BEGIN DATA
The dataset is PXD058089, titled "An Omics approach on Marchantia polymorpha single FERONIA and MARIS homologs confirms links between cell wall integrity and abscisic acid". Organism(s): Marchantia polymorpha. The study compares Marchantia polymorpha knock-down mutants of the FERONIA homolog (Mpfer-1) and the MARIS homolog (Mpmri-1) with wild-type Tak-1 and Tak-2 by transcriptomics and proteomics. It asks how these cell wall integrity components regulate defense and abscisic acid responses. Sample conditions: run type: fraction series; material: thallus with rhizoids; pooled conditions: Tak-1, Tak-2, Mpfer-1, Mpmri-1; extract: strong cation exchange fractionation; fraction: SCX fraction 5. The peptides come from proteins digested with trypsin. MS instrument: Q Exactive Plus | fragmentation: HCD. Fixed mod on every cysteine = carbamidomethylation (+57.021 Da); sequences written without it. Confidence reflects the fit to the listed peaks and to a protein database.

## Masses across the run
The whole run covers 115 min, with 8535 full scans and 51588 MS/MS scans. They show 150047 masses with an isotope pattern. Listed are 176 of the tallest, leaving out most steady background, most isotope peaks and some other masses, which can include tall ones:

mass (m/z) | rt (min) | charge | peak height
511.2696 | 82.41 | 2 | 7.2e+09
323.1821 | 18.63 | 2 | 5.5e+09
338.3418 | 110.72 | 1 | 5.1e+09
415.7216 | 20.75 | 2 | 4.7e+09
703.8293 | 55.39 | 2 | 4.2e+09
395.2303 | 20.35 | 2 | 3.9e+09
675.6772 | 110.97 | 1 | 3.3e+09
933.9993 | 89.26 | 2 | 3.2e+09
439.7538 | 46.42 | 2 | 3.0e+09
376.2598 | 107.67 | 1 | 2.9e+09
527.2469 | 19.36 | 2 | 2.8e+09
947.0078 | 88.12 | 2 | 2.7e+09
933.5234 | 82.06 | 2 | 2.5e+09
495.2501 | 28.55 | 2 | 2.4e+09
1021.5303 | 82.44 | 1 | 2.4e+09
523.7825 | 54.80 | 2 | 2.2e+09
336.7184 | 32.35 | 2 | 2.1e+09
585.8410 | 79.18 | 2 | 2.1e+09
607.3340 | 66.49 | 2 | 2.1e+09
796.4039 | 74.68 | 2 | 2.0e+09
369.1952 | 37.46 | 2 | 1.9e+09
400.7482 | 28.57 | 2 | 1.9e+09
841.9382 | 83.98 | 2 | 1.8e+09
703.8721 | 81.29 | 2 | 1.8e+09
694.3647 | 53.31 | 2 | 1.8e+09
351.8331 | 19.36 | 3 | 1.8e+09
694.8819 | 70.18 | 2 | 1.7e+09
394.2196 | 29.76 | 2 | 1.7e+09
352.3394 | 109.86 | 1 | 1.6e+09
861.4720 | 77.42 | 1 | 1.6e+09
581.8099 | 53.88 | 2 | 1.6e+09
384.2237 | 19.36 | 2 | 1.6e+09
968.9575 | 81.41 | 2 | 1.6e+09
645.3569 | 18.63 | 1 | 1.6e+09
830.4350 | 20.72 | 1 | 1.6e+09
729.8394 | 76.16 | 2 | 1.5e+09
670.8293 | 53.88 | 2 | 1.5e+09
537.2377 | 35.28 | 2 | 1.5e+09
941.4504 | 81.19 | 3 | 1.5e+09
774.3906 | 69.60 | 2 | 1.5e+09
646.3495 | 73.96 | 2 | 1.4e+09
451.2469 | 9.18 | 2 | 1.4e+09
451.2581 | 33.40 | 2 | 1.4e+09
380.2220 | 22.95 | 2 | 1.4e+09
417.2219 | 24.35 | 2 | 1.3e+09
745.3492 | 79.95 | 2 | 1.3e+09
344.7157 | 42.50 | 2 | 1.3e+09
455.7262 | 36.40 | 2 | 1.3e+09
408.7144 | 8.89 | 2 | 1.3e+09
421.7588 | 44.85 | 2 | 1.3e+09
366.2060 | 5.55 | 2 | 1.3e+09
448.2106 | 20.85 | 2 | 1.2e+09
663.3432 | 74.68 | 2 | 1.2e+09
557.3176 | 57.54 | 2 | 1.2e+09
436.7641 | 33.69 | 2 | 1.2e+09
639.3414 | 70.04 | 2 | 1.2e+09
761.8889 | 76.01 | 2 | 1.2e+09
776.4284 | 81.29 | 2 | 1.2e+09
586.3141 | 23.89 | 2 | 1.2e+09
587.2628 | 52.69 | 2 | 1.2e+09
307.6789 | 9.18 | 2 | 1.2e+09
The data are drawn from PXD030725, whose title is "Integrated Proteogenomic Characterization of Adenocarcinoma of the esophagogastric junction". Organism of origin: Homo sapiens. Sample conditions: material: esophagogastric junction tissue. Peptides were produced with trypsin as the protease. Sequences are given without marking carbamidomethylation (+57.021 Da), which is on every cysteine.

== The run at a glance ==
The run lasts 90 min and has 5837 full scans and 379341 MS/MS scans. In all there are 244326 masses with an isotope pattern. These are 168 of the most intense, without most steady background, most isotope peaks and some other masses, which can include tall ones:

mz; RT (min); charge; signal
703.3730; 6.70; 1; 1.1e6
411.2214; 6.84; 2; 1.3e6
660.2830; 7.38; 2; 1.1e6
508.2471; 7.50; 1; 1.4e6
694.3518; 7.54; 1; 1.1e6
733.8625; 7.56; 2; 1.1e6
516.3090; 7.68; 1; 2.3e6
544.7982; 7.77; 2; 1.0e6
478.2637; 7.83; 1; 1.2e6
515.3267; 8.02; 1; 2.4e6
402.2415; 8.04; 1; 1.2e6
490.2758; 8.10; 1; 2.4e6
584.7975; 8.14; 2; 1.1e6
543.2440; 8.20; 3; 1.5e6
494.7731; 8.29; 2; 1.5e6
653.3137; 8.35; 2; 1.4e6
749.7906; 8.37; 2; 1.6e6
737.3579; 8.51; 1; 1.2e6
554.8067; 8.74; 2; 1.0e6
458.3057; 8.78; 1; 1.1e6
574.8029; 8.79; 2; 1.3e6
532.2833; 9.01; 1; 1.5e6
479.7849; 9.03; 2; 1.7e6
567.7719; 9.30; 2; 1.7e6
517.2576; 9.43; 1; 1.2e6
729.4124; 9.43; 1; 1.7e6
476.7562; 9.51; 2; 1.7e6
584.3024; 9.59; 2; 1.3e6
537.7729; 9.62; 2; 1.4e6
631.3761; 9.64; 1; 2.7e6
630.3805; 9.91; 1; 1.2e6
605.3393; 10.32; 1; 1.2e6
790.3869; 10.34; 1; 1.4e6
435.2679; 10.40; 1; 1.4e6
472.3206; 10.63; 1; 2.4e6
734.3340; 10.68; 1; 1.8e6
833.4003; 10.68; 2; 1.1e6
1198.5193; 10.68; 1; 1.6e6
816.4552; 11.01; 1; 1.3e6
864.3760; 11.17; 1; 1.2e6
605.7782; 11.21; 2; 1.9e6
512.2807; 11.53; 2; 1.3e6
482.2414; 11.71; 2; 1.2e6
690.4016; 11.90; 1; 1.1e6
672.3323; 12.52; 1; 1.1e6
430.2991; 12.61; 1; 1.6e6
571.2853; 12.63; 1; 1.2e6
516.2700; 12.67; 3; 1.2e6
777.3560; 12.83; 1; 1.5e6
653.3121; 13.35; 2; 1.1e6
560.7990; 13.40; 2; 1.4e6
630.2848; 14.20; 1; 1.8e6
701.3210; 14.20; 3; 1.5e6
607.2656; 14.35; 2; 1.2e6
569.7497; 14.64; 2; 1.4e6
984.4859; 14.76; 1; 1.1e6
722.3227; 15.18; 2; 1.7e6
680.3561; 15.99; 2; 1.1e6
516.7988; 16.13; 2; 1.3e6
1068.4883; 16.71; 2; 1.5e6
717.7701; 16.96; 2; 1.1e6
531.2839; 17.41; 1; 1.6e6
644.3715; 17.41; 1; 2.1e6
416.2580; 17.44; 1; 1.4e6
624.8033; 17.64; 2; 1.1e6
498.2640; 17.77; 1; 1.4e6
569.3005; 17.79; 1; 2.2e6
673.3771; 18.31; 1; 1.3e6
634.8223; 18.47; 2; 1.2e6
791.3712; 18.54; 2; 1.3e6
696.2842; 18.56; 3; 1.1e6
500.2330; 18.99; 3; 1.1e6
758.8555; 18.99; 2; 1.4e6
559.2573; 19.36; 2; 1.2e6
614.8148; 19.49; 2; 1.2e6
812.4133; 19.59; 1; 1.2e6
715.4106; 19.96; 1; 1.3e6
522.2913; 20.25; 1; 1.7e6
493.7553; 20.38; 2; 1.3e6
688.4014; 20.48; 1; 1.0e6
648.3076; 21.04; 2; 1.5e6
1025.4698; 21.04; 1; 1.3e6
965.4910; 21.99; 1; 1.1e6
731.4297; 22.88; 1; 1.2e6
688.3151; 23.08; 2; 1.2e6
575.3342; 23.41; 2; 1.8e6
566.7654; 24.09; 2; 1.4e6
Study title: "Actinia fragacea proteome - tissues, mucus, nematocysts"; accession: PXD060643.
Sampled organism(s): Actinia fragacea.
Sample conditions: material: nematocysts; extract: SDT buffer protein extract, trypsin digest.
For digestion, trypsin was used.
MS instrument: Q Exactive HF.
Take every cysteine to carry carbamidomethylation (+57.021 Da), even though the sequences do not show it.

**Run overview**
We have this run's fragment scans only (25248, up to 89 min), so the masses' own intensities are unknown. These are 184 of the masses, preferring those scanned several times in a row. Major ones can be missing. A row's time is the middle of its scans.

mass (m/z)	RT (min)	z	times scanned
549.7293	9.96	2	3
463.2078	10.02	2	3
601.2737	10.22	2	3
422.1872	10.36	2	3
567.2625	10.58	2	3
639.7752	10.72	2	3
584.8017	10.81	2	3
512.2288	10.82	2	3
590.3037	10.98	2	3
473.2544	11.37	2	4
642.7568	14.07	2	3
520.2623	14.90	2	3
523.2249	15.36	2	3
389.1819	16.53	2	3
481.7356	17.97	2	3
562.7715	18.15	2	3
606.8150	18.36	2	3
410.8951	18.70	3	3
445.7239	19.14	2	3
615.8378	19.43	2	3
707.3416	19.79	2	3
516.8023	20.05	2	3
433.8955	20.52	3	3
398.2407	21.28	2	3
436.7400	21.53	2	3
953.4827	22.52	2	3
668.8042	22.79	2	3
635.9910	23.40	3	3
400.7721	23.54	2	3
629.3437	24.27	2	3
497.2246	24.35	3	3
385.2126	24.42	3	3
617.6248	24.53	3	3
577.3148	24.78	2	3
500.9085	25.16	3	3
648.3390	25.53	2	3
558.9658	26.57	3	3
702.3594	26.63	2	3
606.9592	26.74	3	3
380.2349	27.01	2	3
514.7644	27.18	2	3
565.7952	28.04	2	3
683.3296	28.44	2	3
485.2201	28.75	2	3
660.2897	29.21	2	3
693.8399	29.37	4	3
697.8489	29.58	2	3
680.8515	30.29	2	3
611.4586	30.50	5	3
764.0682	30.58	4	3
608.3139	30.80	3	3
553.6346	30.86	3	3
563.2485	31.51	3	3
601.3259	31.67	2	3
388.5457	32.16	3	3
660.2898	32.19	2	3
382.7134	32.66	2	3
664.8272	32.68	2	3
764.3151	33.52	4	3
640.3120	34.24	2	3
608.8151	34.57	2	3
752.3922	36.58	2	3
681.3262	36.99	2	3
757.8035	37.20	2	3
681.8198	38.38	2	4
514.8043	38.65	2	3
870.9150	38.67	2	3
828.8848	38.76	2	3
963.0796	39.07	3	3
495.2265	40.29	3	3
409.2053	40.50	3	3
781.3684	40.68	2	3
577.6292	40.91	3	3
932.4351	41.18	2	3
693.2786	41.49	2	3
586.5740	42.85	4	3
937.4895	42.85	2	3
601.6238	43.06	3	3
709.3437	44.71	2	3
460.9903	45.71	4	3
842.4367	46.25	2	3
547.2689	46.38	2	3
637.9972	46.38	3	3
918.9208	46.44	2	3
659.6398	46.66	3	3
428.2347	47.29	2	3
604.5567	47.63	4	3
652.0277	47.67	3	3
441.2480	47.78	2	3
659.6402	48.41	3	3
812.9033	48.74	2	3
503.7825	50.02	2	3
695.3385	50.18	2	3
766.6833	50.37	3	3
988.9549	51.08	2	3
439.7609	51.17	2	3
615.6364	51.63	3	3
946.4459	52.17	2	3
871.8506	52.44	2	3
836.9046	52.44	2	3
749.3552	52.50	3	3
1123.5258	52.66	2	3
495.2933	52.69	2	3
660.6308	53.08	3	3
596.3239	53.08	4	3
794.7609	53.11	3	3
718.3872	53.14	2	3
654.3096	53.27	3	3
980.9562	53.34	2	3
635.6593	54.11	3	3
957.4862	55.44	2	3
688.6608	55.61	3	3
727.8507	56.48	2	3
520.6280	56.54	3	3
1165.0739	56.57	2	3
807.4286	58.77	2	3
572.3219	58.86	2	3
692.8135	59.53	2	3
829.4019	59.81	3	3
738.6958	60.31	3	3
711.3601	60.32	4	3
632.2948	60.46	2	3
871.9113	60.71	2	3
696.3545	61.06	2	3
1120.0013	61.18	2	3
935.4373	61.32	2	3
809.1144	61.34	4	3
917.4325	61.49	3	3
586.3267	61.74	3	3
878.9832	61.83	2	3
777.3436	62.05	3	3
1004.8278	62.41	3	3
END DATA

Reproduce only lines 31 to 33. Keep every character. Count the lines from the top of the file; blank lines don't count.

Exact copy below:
694.8819 | 70.18 | 2 | 1.7e+09
394.2196 | 29.76 | 2 | 1.7e+09
352.3394 | 109.86 | 1 | 1.6e+09